Qt= QW + .5QR

Where Qt = Total condensation load at peak (LBS/Hr)
QW = Condensation load during warm up (LBS/Hr)
QR = Condensation load due to normal radiation loss (LBS/Hr)

Condensate in LBS/Hr created in steam mains 1” to 24” and pressure of 600 to 2500 PSI based on the warm up period of 1 hour and 100 feet of pipe, and based on the above assumption is shown in tables.

For shorter or longer heating up time, multiply by 60/m where m is the warm up time in minutes.

Properties of Saturated Steam

Standard Dimensions for Schedule 40 Pipe

Examples:
Warm up loss
Ambient Temp = 70°F
Working Temp = 366°F (150psig)
Warm up time = 720 minutes
1000 feet of 10 inch Schedule 40 pipe weighs = 40483
Latent heat = 857

        40483 x (366-70) x .12 x 60
Q = —————————————
                        857 x 720

Q = 472 lbs/hr

 

Radiation loss

Ambient Temp = 70°F
Working Temp = 366°F (150psig)
Differential temp = 294°F
Differential multiplier = .98
1000 feet 10 inch Schedule 40 uninsulated pipe
Latent heat = 857

        1000 x 2600 ( .98 [factor for 296° diff] )
Q = ——————————
                    857

Q = 2973 lbs/hr

 

Sizing for steam traps

Qt= QW + .5QR

.5QR = 1486.5 + QW = 472 = 1958.5

 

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Formulas - Calculating Steam Main Warm Up Loads

Warm up load in pounds of steam per 100 feet of steam main --- Ambient temperature 70°F* Main Size

 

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Formulas - Calculating Drip Leg Sizing

Drip legs should be installed roughly every 300 feet and never more than 500 feet. In a supervised warm up drip legs should be minimum of 10 inches long. Drip legs on automatic warm up systems should be a minimum of 28 inches long. As a rule of thumb drip leg length should be 1.5 times the diameter of the steam main. Drip leg diameter should match steam mains up to 4 inches. Above 4 inches the drip leg should be at least half the diameter of the steam main.

NOTE: Drip legs that are too narrow can cause a venturi “piccolo” effect that actually pulls condensate from the trap.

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Formulas - Calculating Condensate Load for Process Air Heaters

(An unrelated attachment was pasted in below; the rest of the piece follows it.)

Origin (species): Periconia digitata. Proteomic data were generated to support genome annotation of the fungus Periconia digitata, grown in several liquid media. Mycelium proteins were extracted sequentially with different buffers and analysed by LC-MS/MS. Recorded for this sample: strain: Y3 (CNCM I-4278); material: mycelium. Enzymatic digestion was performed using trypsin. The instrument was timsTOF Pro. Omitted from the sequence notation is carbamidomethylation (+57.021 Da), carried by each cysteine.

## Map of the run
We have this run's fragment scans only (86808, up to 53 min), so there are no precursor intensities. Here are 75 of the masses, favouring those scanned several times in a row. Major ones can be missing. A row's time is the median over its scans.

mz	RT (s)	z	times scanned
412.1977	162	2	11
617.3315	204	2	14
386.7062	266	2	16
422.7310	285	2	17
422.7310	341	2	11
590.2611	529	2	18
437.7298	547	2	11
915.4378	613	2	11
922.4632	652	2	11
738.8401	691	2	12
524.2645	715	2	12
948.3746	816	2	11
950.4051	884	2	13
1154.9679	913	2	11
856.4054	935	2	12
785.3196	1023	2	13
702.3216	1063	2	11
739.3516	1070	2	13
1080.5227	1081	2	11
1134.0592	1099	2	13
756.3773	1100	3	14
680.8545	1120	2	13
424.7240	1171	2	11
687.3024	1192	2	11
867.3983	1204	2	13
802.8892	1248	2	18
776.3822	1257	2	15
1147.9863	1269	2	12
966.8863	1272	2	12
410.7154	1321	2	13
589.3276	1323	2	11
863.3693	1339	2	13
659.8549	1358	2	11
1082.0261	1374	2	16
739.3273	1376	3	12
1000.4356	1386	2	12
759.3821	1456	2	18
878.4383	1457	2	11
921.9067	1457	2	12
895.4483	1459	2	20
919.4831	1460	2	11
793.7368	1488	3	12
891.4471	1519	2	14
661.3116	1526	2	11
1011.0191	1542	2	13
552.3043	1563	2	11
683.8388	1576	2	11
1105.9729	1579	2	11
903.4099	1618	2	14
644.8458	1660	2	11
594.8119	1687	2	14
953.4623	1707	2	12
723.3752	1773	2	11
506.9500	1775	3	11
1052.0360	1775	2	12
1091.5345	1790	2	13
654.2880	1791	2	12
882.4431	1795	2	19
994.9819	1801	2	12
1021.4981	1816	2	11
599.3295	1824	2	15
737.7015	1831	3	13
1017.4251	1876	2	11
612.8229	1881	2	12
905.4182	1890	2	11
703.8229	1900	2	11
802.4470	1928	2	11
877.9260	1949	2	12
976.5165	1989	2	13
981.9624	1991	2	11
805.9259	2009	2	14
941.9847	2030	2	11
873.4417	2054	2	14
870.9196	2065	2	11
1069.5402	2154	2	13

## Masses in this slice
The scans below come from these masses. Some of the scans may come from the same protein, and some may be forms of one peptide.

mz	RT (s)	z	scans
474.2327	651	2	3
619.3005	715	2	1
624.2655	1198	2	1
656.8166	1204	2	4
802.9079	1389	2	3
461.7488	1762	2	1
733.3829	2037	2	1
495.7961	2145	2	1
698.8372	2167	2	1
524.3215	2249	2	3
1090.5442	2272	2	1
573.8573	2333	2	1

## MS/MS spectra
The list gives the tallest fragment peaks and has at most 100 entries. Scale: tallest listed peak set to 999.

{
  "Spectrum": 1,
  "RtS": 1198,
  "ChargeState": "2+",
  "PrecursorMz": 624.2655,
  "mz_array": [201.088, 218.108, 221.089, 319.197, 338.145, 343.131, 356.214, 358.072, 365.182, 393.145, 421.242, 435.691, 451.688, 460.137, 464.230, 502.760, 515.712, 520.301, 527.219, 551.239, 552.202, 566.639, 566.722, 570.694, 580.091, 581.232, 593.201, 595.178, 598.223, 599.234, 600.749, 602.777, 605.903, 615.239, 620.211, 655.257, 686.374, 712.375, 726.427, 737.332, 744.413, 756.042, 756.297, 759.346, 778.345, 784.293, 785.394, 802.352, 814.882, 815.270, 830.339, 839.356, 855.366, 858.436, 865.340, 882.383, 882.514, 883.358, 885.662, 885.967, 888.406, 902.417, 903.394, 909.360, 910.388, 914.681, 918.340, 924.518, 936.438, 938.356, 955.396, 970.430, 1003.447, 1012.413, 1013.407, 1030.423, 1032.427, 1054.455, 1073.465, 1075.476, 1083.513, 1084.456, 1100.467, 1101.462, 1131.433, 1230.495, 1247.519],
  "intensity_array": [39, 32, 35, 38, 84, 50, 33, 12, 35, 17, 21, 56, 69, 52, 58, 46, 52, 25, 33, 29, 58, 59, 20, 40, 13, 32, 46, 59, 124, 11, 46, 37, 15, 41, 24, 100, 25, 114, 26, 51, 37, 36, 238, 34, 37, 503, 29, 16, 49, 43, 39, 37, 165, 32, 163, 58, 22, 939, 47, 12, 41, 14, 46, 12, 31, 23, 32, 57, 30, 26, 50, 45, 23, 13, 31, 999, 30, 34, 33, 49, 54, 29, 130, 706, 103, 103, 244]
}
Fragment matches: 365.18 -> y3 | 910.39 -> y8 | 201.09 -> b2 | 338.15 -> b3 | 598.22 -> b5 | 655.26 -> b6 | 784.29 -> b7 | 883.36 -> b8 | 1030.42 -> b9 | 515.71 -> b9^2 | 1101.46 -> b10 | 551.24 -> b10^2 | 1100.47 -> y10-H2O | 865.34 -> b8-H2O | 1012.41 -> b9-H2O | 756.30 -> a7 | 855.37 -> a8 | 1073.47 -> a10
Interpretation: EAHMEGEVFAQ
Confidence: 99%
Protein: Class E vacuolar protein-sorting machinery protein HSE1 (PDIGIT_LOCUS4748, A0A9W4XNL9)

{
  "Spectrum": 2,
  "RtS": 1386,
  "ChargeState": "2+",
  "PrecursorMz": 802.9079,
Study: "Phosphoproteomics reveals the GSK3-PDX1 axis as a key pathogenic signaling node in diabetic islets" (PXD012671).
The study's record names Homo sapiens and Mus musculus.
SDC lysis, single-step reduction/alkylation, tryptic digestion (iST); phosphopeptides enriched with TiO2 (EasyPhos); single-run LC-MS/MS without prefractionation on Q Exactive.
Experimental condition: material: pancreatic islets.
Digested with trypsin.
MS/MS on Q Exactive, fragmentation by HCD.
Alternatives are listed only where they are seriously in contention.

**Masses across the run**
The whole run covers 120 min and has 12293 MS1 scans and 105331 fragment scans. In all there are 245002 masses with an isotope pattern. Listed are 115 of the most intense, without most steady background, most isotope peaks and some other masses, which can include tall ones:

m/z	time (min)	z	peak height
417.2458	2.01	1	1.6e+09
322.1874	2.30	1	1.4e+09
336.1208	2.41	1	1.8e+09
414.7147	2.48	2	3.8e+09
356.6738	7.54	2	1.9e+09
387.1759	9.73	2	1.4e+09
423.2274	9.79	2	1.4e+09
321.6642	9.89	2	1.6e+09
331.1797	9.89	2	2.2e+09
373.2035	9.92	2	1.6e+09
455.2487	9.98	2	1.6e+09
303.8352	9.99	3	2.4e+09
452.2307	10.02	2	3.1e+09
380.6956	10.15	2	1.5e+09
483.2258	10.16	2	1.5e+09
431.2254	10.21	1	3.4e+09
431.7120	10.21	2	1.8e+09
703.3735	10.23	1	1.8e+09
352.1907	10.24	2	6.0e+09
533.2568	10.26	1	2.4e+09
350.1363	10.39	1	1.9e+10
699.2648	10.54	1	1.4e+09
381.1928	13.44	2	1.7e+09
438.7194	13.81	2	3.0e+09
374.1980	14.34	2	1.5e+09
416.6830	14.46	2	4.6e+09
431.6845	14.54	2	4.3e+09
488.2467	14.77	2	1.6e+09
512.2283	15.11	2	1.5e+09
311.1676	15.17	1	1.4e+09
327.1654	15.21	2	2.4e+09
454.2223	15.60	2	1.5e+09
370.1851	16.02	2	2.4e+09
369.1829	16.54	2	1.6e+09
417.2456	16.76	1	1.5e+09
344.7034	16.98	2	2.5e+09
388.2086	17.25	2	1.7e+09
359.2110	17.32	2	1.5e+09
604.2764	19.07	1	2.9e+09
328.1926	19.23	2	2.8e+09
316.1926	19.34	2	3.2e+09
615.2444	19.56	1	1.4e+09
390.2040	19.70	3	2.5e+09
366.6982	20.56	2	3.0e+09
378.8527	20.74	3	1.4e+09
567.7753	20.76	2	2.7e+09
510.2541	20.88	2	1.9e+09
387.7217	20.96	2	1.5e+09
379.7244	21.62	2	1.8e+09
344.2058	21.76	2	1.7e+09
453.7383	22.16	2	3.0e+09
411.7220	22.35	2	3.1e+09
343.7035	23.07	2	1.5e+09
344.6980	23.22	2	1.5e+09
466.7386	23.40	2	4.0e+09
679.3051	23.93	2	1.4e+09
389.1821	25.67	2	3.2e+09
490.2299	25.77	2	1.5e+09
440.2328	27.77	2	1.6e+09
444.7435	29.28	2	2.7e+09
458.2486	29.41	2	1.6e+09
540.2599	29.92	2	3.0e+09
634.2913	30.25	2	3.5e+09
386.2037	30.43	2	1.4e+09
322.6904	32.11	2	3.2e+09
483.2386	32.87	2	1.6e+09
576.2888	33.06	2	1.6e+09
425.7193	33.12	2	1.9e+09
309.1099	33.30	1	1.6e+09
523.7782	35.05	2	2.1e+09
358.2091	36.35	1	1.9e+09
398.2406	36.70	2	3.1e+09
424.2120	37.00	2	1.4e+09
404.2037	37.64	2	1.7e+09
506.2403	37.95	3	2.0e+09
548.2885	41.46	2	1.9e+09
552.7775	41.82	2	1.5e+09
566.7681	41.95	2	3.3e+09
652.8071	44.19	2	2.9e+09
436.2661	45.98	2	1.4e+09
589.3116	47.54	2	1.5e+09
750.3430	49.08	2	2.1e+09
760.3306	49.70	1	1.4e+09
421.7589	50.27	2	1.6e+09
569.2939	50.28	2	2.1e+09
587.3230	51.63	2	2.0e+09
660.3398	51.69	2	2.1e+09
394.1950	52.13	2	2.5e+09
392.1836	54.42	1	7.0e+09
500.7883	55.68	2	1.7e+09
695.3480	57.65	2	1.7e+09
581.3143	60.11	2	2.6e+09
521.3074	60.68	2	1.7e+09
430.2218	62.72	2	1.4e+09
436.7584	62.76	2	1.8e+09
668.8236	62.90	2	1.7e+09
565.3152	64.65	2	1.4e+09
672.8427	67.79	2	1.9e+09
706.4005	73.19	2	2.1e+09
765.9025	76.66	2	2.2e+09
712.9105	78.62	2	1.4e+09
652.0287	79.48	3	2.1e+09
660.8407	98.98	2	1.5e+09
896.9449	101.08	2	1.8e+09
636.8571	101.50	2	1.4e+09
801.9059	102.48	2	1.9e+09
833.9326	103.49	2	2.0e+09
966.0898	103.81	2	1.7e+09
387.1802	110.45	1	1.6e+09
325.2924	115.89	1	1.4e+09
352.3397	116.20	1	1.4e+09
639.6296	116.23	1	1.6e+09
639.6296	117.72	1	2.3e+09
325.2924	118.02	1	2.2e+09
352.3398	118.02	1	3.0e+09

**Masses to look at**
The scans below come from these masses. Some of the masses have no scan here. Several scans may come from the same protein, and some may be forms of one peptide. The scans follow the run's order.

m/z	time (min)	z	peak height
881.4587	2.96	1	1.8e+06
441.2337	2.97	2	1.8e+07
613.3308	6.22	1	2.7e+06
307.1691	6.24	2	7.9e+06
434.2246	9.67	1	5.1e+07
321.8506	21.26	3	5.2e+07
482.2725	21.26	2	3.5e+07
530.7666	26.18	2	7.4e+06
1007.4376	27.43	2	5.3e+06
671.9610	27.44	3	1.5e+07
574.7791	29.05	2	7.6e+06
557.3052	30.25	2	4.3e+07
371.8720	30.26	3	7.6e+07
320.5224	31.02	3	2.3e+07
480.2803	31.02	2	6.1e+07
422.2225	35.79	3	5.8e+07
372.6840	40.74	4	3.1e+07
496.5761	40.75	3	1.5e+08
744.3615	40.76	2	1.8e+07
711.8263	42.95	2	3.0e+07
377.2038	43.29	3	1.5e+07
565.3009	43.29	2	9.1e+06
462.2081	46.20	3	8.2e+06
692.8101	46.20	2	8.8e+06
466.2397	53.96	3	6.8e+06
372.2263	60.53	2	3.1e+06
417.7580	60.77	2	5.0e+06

F x Cp x d x 60 min/hr x ∆T
Q = —————————————
                               H

Where:
Q = Condensate Load in lbs/hr
F = Cubic feet of air per minute
Cp = Specific heat of air in btu/lb--°F
d = Density of air--.075 lbs/cu ft
∆T = Temperature rise in °F
H = Latent heat of steam in btu/lb

EXAMPLE:

10 PSIG STEAM
Heating indoor 70° air to 180°F = 110°∆F

F = Cubic feet of air per minute 3000
Cp = Specific heat of air in btu/lb--°F .24
d = Density of air--.075 lbs/cu ft .075
∆T = Temperature rise in °F 110
H = Latent heat of steam in btu/lb 953

        3000CFM x 0.24 x .075 x 60 min/hr x 110
Q = —————————————
                            953

Q = 374 lbs/hr

SAFETY FACTOR:
Using Outdoor Air 3
Using Indoor Air 2

Properties of Saturated Steam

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Formulas - Calculating Condensate for Shell and Tube Heat Exchangers

            L x ∆T x C x 500 x sg
Q = ———————————
                           H

Where:
Q = Condensate load in Lbs/hr
L = Liquid flow in GPM
∆T = Temperature rise in °F
C = Specific heat of liquid in BTU/lb--°F
500 = 60 min/hr x 8.33 lbs/gal
sg = Specific Gravity of liquid
H = Latent heat of Steam in BTU/lb

SAFETY FACTOR: 2

EXAMPLE:

10 PSIG steam system
20 GPM
Heating water from 40° to 120°

          20 x 80 x 1 x 500 x 1
Q = ———————————
                          953

Q= 839 lbs/hr

Properties of Saturated Steam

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Formulas - Calculating Condensate Load for Steam Tracer Lines

         L x U x ∆T x E
Q = ———————
                S x H

Where:
Q = Condensate Load in lbs/hr
L = Length of product pipe between tracer line traps (ft)
U = Heat transfer factor (Btu/sq ft/°F/hr) BELOW
∆T = Temperature differential in °F
E = 1 minus efficiency of insulation